Rep.-Elect David Rivera (R-Fla.), a longtime pal of new Florida Senator and GOP wunderkind Marco Rubio, is the subject of an investigation involving a Miami dog track that made $510,000 in under-the-table payments to a consulting firm run by Rivera's mom...just weeks after then-state Rep. Rivera handed the dog track a major win in the statehouse.
The state attorney's office in Miami is pretty sure the deal was dirty, since no one's alibis line up. According to the Miami Herald:
Most of the money was paid in early 2008, weeks after Rivera—then a member of the Florida House of Representatives—helped run a political campaign backed by the dog track to win voter approval for Las Vegas-style slot machines at parimutuel venues in Miami-Dade County.
The dog track—now called the Magic City Casino—made three payments totaling $510,000 to Millennium Marketing, a company currently co-managed by Rivera's 70-year-old mother...
At the time the contract was signed, Millennium's sole corporate officer was Rivera's godmother, Ileana Medina...
Roberto Martinez, an attorney for the dog track, said it was Rivera who first approached the track owners in 2006 asking to manage the slots campaign, and it was Rivera who suggested that the contract go through Millennium, rather than to Rivera directly. Flagler's contract with Millennium was signed by both Rivera and Medina.
This appears to have emerged from an earlier Miami Herald investigation, which found last year that Rivera had falsely claimed on official forms that he'd worked for the US Agency for International Development. (When USAID said they'd never heard of Rivera, he filed new disclosures that failed to account for the $30,000 he'd earlier claimed as USAID salary.)
For Rivera's part, he says his mom's firm assigned him to the slots campaign after the dog track had hired the firm, which would make it (under to Florida's quaint lobbying laws) just another moonlighting job by a sitting legislator. Except the Herald points out in an earlier article that Rivera hasn't claimed any income from outside consulting work "since 2003."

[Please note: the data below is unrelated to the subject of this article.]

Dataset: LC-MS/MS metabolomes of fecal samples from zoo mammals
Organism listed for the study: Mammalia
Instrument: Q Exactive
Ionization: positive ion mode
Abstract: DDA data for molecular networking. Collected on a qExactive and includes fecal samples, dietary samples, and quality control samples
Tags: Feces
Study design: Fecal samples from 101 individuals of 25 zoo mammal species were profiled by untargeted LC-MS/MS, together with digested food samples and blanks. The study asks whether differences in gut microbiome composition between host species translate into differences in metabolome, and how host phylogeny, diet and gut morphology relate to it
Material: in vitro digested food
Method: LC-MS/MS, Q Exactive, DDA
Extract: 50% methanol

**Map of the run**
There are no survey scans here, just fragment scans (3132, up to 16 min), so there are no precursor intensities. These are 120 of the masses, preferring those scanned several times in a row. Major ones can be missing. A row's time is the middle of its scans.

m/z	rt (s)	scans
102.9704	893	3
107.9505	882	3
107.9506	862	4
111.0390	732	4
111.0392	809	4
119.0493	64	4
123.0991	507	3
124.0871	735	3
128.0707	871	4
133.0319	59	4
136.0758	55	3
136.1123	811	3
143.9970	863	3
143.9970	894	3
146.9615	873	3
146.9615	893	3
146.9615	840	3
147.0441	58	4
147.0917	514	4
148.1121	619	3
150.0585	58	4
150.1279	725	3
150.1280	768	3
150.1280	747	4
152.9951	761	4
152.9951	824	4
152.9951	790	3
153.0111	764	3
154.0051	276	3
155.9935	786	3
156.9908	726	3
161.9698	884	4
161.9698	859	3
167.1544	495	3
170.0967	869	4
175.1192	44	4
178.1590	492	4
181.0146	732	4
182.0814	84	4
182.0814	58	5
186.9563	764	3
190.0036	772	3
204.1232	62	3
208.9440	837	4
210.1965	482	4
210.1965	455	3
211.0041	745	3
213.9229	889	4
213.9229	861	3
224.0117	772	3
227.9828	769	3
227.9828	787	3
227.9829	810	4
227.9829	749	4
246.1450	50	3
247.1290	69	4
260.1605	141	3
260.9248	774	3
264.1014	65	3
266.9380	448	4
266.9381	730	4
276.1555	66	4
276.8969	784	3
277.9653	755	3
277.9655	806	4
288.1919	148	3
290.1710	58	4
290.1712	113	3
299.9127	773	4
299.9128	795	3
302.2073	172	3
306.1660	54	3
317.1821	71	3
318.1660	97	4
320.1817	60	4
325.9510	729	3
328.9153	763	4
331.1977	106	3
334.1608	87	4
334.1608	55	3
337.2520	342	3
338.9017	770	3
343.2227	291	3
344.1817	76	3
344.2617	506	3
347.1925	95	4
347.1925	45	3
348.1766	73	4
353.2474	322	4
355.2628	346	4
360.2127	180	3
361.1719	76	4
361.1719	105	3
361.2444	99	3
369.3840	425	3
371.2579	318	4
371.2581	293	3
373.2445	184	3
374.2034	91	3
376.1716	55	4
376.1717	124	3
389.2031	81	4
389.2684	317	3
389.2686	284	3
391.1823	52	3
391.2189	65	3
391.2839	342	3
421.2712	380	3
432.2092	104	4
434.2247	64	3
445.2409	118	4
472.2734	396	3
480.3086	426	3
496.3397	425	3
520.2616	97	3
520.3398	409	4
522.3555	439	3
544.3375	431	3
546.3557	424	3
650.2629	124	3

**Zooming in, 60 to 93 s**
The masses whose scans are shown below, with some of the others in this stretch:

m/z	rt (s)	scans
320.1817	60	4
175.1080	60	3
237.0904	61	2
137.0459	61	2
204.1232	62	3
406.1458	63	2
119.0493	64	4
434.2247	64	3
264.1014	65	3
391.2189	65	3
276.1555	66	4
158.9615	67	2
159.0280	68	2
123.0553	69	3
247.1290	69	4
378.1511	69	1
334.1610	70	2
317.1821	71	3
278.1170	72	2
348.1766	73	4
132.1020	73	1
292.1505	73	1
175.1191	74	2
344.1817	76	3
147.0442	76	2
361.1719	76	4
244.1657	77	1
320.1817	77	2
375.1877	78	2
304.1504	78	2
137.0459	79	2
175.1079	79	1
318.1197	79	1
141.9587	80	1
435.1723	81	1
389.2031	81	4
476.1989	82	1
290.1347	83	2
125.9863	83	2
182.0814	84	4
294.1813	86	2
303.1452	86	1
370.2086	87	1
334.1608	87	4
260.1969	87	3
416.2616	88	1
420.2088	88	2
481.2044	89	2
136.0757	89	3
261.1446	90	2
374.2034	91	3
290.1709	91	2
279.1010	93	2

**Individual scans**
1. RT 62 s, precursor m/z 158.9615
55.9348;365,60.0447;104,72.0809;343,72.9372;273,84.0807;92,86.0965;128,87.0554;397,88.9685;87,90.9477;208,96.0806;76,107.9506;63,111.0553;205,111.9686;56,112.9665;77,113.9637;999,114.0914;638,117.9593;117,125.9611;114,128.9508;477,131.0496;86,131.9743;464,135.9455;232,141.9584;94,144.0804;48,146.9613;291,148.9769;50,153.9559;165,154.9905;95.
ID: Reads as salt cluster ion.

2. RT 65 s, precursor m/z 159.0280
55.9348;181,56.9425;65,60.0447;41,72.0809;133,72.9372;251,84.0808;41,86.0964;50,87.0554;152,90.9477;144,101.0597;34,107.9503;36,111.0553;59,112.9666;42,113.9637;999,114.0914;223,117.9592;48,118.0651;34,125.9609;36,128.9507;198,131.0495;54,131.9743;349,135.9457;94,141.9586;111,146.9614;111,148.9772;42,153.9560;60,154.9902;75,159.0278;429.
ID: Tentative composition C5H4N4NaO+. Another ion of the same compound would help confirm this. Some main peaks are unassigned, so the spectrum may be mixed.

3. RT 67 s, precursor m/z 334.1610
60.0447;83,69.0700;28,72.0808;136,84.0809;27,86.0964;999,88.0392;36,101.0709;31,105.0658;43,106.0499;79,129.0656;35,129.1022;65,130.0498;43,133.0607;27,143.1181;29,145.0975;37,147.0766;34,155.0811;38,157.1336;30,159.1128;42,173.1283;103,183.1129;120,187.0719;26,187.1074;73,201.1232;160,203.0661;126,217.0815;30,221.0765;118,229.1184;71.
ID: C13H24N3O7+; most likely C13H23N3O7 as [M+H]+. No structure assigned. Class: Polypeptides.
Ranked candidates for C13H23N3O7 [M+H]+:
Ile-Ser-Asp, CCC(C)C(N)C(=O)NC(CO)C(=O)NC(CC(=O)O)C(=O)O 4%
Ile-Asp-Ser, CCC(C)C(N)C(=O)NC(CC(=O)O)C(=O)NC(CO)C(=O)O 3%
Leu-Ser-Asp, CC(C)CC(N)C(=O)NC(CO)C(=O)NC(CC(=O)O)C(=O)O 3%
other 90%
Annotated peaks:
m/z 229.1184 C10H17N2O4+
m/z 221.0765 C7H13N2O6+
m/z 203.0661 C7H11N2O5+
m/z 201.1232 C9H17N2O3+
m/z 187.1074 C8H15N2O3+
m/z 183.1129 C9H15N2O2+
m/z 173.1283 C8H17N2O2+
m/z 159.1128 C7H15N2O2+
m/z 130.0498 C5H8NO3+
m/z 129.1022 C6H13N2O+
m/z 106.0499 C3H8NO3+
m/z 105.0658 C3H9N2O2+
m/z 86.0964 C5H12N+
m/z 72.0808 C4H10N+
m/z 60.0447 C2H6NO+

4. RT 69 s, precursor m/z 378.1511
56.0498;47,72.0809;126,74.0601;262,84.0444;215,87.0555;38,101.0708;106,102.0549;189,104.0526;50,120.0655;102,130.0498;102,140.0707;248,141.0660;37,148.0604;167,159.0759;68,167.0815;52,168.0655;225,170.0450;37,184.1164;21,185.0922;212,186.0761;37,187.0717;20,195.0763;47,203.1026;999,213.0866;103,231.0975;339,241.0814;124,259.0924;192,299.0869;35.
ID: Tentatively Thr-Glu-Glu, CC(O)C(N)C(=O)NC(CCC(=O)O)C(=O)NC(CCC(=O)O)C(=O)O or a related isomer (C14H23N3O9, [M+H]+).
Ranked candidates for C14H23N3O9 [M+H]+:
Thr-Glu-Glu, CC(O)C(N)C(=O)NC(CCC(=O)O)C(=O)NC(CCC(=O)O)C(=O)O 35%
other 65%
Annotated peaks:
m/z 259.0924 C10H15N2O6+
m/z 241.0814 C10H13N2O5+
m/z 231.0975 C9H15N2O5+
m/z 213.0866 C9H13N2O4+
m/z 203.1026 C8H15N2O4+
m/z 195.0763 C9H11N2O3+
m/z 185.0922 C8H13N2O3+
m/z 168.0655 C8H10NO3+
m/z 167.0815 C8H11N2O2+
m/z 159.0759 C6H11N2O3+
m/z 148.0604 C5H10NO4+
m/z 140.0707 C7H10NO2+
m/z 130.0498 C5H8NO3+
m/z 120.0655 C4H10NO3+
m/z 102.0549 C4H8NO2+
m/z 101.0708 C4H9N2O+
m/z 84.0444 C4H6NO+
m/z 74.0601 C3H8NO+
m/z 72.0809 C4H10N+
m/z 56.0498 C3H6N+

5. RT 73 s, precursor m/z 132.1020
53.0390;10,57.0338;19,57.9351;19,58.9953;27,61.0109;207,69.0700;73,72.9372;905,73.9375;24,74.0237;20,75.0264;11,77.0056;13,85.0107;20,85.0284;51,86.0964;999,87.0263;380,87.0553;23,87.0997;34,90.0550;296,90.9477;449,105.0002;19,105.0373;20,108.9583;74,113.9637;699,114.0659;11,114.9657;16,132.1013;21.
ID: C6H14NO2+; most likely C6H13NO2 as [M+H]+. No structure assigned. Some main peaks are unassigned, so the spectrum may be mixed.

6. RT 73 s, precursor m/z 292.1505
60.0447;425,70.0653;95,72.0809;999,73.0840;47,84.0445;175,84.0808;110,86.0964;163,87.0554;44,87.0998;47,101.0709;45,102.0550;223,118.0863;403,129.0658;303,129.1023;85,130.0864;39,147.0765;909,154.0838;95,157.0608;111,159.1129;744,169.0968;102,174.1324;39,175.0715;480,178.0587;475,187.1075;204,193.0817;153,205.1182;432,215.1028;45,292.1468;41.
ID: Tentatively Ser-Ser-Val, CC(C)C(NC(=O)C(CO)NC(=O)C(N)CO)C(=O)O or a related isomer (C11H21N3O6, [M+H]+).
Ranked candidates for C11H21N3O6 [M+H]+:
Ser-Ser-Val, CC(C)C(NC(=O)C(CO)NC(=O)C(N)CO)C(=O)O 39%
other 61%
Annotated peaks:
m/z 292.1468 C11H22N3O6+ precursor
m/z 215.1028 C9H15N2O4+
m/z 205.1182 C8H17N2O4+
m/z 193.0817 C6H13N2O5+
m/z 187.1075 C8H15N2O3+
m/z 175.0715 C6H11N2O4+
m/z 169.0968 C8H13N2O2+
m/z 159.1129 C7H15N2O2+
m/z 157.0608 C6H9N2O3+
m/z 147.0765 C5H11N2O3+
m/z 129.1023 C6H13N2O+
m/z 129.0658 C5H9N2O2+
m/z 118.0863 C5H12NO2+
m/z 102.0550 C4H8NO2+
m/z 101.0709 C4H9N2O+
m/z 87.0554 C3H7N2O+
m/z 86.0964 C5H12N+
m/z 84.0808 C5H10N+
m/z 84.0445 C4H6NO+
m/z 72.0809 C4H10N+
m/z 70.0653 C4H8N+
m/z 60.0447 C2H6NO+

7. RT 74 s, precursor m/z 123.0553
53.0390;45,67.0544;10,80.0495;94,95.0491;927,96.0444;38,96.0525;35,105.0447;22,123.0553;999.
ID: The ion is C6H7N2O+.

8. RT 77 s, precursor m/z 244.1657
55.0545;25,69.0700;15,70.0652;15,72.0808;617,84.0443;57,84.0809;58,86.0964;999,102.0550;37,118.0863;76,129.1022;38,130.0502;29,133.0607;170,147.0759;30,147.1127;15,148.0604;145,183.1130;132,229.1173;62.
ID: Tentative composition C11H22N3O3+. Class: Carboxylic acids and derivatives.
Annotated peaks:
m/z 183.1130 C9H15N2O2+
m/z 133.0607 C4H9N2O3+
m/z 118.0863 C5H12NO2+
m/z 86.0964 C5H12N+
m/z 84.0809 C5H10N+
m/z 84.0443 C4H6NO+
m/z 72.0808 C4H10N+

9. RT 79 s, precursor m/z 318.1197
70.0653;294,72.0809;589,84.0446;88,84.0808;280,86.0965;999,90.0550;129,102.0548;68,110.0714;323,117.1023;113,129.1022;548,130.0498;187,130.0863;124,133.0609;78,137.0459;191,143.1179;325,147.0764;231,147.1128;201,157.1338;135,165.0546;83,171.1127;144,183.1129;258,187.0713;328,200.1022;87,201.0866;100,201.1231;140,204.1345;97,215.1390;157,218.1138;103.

This is not Rivera's first time in the barrel. In past years, he's been charged with domestic abuse. And once, on a Miami freeway, he used his car to ram and disable a truck carrying flyers for one of his political opponents. Yet he's set to be sworn in as a US congressman on January 5.
So where's his political cover coming from? Largely from his close relationship with Rubio, the tea party darling who's on virtually every Republican's short list for president or veep in 2012. They're friends from way back, when Rubio was speaker of the Florida House from the district neighboring Rivera's. They even went in on a house together in Tallahassee, the state capital, in 2005...a house that went into foreclosure earlier this year when Rivera and Rubio failed to pay the mortgage. (The duo owed $138,000 in interest and principal, which was $3,000 more than they'd paid for it. Strategic default, anyone?)
But it goes deeper than that. Before holding elected office, Rivera was a big-swinging lobbyist in the RNC and the now-beleaguered Republican Party of Florida, who issued Rubio a "business" credit card that he burned up with impunity, charging minivan repairs, wine purchases, and flights cross-country for health-care industry lobbyists. Criminal investigators have subpoenaed Rubio's charge records, and some were leaked to the press during his Senate run, but he's refused to release a full accounting of his party spending spree to the public. (The then-chairman of the RPOF, Jim Greer, is in jail on felony charges for funneling nearly a quarter of a million dollars into his personal accounts.)
There's no telling if this latest Rivera scandal will hurt Rubio; previous brouhahas certainly haven't damaged either poiltico's ambitions. They certainly know how to circle the wagons. Earlier this year, when Rubio was out stumping for his buddy Rivera, the Herald figured they might catch the soon-to-be senator in a moment of candor, but to no avail:
Since Rubio has a financial commitment with Rivera, it seemed reasonable to ask him if he knew how Rivera earns his money. "You need to ask him,'' Rubio said. "I'm here to talk about my campaign."
Rivera said: "Look at the financial disclosure forms. They speak for themselves."